The right to believe, to worship and witness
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BELARUS: Religious freedom lawyer jailed
Following Baptist pastor Georgi Vyazovsky's completion of a 10 day jail term, religious freedom lawyer Sergei Shavtsov has been jailed, Forum 18 News Service has learnt. Shavtsov organised a Christian business leaders seminar, after being denied official permission, and was detained after police raided the seminar. His wife Dina Shavtsova told Forum 18 "Why shouldn't they hold a seminar? All it was about was a Biblical view of history." Dina Shavtsova said that her husband's sentence – although on identical charges – is not directly connected with Pastor Vyazovsky's. "But the authorities are punishing the same kind of activity – unapproved religious events." Vitali Misevets, head of the Frunze district Ideology Department, claimed to Forum 18 that "It's not absurd to deny permission for such a meeting. How do we know what 35 people were going to be discussing?" Fears have been expressed that Pentecostal Bishop Sergei Tsvor will be jailed on similar charges.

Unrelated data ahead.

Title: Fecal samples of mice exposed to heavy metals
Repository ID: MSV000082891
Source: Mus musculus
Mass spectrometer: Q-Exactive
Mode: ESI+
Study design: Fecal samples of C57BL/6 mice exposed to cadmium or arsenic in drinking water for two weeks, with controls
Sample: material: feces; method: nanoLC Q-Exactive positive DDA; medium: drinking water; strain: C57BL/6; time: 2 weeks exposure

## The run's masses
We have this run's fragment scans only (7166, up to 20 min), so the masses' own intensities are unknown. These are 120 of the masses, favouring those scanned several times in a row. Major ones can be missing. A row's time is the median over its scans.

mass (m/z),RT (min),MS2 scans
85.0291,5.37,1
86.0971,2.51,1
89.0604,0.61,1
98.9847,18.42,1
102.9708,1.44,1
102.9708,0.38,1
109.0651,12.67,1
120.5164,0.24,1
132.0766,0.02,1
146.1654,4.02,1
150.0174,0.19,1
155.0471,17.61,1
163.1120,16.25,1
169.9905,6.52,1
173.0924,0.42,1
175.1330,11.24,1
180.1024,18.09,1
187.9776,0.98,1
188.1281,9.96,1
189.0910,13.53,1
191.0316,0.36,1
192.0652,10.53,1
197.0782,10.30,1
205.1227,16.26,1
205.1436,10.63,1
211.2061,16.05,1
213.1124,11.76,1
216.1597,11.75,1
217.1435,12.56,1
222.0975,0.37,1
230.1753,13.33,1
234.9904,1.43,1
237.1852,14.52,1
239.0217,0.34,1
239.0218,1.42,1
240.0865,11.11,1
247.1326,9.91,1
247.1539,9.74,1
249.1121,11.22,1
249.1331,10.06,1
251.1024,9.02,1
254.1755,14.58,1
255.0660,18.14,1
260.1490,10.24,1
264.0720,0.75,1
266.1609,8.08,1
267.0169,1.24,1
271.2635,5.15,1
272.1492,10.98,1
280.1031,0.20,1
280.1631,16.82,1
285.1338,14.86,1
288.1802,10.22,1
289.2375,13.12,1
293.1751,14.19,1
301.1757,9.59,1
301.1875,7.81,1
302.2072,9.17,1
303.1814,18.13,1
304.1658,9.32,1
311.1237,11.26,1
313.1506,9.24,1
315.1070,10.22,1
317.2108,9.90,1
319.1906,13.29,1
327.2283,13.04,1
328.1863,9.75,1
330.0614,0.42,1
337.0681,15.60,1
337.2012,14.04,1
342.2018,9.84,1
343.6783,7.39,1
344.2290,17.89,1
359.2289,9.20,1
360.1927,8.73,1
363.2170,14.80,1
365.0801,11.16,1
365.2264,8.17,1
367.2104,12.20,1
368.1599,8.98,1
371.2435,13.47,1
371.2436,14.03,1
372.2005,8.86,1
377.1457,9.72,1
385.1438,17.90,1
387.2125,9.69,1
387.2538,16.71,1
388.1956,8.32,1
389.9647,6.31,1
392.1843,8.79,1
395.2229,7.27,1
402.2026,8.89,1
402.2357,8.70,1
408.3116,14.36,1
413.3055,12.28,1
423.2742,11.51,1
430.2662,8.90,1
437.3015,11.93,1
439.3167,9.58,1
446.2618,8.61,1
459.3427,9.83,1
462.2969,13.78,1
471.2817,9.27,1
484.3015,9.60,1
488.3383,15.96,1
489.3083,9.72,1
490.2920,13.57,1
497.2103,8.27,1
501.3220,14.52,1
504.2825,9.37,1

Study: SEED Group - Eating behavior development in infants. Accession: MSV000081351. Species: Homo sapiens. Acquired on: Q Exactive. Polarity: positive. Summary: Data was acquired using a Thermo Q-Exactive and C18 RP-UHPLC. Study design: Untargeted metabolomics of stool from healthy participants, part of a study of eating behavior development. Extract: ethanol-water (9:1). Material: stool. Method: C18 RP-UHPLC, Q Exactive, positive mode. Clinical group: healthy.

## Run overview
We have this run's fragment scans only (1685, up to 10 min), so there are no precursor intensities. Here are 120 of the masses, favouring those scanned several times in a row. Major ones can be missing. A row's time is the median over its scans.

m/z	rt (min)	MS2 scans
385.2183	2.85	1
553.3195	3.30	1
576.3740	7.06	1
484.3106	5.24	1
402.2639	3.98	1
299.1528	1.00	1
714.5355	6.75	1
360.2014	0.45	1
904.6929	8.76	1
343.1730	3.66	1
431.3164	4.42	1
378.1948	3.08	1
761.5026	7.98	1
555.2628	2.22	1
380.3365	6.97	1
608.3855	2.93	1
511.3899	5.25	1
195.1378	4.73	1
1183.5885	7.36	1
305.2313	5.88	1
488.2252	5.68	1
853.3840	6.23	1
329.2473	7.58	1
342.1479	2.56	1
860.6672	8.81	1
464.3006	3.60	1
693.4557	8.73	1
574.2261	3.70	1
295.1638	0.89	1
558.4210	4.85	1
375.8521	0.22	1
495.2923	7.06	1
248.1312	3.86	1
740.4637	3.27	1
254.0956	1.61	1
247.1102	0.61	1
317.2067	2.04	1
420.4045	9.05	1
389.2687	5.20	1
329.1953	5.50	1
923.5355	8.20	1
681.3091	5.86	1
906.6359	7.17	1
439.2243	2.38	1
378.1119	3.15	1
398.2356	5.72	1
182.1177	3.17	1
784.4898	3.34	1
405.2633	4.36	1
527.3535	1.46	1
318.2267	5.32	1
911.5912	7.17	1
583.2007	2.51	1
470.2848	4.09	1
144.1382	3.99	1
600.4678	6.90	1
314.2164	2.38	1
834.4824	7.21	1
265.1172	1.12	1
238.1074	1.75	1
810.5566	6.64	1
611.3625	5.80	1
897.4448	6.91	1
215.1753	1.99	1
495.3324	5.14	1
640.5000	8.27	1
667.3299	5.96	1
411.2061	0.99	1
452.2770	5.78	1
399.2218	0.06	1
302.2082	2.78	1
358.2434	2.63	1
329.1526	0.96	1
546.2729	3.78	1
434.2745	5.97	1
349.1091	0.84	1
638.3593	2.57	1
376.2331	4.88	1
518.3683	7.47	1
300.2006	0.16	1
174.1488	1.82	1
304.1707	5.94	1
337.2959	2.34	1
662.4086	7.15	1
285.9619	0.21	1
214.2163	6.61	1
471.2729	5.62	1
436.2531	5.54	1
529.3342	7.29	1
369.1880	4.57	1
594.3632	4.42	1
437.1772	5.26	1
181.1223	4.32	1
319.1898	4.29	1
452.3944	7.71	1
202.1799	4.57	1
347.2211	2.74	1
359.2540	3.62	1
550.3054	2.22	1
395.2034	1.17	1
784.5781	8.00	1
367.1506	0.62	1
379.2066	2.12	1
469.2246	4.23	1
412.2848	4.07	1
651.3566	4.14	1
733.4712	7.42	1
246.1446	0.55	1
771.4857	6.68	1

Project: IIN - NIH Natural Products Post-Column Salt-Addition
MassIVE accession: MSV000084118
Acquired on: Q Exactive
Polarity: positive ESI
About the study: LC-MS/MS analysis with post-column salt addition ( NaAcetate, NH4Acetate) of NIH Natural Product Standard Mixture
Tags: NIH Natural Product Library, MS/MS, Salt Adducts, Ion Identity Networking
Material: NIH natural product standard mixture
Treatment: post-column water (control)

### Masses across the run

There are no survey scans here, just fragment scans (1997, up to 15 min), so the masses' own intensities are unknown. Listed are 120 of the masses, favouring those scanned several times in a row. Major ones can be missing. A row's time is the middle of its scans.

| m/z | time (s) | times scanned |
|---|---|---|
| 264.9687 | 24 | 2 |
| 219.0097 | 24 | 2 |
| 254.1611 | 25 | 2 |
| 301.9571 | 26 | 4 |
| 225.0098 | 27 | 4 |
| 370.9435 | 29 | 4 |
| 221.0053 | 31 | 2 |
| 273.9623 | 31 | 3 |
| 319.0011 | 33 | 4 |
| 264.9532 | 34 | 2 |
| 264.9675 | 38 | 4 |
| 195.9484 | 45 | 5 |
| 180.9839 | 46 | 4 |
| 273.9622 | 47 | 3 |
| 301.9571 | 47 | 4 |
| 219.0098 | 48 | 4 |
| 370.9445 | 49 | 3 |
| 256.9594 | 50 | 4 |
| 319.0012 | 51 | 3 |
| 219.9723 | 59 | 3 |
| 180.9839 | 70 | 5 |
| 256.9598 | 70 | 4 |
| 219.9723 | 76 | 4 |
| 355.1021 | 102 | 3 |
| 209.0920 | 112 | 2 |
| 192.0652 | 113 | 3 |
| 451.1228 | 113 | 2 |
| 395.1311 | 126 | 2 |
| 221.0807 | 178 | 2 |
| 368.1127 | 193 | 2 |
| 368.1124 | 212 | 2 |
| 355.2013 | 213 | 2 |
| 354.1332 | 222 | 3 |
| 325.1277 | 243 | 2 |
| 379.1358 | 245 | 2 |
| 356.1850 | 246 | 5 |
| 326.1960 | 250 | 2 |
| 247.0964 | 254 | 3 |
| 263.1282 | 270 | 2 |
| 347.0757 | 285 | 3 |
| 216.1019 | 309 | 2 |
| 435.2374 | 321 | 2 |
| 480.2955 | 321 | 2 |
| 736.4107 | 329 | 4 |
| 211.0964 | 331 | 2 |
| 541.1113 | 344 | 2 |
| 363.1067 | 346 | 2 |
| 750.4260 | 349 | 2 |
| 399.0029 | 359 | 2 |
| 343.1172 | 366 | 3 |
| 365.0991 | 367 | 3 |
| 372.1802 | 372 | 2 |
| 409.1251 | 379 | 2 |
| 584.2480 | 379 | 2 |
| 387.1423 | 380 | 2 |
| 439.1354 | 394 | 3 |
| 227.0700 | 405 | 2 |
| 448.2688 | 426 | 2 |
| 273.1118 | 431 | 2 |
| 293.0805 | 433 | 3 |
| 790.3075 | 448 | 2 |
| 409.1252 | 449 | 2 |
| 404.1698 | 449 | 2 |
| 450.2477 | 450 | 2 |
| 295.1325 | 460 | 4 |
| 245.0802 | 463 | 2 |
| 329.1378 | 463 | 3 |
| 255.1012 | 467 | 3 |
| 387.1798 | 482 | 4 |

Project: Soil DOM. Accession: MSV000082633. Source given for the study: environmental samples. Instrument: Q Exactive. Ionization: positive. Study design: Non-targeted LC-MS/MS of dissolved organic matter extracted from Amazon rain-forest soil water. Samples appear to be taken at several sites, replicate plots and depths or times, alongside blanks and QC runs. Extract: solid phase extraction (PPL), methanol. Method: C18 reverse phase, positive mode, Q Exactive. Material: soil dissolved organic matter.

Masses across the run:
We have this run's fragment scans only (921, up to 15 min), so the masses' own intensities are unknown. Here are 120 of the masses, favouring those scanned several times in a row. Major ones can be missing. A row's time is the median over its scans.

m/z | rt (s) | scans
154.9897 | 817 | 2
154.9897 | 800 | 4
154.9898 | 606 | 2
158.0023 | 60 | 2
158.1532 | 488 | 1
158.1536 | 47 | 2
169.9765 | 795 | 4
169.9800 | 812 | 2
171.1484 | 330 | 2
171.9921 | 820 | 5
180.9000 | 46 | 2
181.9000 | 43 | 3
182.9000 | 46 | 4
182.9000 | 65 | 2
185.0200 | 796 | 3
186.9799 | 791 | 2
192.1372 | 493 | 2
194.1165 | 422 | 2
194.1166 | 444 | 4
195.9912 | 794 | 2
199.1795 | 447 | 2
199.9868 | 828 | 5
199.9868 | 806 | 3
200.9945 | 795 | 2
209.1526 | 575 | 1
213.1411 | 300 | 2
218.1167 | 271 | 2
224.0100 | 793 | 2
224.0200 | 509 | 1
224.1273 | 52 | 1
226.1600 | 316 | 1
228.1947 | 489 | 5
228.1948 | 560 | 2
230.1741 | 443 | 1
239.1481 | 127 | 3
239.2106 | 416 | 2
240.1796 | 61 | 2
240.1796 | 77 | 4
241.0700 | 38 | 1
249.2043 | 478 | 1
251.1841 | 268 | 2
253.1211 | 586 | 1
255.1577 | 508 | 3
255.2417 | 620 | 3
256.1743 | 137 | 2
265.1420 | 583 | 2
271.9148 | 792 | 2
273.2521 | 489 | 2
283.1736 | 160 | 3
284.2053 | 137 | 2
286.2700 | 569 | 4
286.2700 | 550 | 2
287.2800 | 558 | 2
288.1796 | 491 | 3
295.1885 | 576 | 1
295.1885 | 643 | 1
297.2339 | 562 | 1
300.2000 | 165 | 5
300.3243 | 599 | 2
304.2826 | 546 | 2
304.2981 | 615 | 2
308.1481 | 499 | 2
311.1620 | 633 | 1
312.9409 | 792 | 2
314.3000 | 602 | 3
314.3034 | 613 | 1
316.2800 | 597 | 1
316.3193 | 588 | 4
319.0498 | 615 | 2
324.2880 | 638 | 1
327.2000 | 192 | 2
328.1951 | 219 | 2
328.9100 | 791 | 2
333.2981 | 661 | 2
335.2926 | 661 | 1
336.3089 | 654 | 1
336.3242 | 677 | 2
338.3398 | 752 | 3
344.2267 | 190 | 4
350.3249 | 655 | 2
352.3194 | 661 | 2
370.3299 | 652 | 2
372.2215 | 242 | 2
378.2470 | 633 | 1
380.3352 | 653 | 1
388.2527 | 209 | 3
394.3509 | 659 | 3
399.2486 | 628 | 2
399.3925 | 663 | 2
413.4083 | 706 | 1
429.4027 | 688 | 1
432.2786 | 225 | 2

Dina Shavtsova said her husband's sentence – although on identical charges – is not directly connected with Pastor Vyazovsky's. "But the authorities are punishing the same kind of activity – unapproved religious events."
Vyazovsky was jailed for 10 days earlier this month [March] and there are fears that Pentecostal Bishop Sergei Tsvor of Minsk will be jailed on the same charges (see F18News 13 March 2006 http://www.forum18.org/Archive.php?article_id=743).